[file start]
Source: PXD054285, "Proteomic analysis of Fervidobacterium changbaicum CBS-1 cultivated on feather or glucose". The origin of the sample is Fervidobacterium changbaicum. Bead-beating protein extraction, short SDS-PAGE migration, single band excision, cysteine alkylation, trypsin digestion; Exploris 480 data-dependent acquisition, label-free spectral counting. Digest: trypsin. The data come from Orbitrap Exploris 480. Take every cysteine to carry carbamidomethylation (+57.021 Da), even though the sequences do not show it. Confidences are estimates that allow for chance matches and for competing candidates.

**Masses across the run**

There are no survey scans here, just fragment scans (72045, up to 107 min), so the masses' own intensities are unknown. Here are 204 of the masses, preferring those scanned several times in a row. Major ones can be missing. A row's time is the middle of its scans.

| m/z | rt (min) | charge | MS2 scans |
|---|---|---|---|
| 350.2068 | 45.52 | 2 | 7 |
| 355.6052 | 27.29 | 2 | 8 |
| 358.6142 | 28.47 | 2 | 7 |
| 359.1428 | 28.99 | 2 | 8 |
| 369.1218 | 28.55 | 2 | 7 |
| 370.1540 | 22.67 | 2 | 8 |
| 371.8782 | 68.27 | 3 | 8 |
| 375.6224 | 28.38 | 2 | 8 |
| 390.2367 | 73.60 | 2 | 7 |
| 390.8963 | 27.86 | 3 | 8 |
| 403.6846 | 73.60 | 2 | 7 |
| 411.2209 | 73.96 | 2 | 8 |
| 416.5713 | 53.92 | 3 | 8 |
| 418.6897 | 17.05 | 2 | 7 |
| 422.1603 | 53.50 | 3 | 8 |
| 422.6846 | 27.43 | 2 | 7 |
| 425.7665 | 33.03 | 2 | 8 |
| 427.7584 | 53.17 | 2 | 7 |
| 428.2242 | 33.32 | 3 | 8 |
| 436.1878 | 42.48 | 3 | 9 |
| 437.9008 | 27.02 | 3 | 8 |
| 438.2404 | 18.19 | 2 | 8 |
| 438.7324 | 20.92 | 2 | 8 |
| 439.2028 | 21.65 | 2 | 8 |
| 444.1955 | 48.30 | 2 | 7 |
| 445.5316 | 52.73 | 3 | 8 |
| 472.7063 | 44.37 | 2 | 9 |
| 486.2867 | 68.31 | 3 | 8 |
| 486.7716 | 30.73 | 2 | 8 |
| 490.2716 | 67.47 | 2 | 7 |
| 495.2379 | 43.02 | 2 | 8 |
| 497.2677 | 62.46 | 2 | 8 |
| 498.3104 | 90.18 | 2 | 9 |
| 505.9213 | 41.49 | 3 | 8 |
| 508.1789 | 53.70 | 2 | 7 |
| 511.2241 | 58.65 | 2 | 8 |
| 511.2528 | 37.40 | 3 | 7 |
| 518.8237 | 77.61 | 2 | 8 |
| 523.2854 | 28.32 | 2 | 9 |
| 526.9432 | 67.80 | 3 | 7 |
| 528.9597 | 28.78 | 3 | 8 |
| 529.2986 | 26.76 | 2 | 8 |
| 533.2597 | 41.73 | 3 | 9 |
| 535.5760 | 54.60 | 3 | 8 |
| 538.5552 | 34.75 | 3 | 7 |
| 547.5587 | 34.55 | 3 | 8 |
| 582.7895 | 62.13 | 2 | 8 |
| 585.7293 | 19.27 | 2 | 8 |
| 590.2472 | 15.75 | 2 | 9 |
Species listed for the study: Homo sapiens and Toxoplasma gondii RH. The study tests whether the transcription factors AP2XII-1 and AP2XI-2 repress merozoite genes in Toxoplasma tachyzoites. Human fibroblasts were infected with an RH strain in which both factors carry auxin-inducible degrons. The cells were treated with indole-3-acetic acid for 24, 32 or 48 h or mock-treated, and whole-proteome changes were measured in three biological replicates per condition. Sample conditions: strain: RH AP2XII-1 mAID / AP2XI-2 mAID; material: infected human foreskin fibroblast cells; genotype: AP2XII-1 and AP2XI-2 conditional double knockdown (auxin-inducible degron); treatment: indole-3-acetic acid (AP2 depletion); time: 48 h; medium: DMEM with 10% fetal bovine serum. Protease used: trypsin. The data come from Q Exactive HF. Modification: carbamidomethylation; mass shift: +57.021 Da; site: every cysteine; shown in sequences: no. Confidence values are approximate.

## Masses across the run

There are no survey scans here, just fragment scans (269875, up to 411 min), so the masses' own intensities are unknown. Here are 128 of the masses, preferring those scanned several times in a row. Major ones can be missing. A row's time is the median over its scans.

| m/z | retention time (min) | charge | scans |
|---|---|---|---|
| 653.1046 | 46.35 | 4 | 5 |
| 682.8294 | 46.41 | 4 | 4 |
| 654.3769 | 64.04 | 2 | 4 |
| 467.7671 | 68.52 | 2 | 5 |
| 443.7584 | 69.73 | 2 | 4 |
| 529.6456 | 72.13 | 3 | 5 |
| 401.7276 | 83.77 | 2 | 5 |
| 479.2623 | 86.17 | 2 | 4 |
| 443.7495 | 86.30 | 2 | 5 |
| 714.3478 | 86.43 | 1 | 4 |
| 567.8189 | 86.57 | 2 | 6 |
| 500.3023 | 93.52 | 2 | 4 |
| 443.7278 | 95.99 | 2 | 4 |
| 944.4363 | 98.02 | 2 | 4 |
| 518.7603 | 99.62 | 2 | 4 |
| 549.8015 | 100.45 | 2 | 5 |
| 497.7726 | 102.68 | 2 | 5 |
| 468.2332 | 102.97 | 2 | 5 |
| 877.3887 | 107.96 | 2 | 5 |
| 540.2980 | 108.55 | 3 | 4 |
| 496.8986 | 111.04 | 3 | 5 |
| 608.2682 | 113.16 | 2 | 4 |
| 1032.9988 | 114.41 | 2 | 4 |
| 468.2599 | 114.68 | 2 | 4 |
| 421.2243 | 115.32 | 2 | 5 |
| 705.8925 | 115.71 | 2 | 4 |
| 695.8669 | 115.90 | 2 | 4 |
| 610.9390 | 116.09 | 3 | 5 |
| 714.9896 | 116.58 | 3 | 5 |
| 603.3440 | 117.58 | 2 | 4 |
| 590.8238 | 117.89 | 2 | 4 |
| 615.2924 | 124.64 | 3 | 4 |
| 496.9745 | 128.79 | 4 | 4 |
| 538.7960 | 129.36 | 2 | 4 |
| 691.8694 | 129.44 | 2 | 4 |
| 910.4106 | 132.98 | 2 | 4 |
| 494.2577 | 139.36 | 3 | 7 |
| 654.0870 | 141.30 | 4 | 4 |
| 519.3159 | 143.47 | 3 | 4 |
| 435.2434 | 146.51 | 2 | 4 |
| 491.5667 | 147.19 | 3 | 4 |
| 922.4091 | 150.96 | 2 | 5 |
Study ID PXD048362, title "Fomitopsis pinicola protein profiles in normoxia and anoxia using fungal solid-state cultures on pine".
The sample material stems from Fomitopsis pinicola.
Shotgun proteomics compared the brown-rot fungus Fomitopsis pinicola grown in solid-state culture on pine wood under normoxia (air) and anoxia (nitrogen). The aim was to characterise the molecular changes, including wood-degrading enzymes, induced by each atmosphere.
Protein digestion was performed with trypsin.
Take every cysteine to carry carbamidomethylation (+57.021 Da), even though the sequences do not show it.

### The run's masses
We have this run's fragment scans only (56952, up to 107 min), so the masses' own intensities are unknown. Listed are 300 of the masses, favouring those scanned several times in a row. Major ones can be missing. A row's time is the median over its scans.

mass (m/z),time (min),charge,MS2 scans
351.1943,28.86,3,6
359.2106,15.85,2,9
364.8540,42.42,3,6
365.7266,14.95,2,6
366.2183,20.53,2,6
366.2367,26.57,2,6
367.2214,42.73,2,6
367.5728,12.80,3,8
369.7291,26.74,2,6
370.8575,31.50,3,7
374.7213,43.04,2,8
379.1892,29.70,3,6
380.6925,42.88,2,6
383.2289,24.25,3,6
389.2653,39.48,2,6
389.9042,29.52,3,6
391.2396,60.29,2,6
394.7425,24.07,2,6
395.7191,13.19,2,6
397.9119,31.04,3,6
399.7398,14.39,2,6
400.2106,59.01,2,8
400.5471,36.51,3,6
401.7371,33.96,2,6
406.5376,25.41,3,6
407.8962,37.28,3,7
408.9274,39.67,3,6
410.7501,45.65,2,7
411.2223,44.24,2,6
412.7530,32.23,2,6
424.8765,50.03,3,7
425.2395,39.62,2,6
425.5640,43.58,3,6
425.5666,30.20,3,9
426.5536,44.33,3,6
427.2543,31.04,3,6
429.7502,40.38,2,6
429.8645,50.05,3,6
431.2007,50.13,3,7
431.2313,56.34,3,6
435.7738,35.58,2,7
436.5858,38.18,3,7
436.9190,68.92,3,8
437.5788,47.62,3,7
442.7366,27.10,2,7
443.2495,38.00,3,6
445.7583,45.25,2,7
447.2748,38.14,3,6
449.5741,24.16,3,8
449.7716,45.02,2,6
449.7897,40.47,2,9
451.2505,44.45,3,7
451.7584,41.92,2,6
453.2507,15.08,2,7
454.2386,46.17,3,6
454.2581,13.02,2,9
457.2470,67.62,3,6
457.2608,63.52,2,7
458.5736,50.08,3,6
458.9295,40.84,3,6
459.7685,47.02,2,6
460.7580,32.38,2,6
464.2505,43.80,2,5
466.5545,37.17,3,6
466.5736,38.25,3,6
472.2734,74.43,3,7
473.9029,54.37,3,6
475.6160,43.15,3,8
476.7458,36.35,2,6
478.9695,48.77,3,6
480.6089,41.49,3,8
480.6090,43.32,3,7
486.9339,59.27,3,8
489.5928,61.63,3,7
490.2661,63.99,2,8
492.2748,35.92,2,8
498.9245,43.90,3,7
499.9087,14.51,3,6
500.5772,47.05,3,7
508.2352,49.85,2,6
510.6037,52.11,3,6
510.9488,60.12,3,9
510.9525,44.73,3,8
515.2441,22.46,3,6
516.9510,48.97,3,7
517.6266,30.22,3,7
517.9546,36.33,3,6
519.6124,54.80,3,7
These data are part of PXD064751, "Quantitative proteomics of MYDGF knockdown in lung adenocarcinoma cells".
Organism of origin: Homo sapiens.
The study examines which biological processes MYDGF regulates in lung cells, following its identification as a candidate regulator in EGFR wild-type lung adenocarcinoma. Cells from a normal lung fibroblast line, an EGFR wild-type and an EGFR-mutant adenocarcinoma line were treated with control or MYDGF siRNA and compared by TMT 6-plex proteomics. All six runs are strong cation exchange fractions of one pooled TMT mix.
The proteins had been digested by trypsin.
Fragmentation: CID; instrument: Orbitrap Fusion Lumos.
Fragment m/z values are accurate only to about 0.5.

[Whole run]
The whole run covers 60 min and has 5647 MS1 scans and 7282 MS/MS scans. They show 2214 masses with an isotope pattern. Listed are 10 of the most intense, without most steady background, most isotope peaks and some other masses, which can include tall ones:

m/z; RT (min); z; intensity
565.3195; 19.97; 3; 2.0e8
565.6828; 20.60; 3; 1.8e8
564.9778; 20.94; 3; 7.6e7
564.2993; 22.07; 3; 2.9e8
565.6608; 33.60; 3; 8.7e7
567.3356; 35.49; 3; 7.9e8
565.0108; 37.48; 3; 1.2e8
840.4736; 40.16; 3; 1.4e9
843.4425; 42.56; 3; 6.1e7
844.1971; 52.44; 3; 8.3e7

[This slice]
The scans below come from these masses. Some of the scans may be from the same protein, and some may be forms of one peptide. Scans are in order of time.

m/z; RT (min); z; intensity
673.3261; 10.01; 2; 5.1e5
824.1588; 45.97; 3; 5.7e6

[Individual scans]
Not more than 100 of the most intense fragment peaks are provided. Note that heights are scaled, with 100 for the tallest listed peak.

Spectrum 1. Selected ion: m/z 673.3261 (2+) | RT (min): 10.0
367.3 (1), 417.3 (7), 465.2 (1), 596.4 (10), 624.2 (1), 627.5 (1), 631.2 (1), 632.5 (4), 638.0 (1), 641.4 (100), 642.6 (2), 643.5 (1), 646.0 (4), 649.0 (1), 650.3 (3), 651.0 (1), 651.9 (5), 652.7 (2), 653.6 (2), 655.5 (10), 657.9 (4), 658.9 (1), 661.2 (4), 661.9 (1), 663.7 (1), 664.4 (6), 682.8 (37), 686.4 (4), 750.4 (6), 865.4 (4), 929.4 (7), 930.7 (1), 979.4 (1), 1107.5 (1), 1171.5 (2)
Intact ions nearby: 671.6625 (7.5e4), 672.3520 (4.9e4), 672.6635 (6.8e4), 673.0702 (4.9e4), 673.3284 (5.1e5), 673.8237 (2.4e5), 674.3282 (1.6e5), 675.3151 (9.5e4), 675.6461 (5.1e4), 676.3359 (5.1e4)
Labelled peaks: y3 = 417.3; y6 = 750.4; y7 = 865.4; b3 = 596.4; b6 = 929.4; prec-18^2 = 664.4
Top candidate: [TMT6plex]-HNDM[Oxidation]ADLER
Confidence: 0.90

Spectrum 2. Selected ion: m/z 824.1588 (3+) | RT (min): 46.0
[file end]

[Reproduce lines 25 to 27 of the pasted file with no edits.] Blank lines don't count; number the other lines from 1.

| 436.1878 | 42.48 | 3 | 9 |
| 437.9008 | 27.02 | 3 | 8 |
| 438.2404 | 18.19 | 2 | 8 |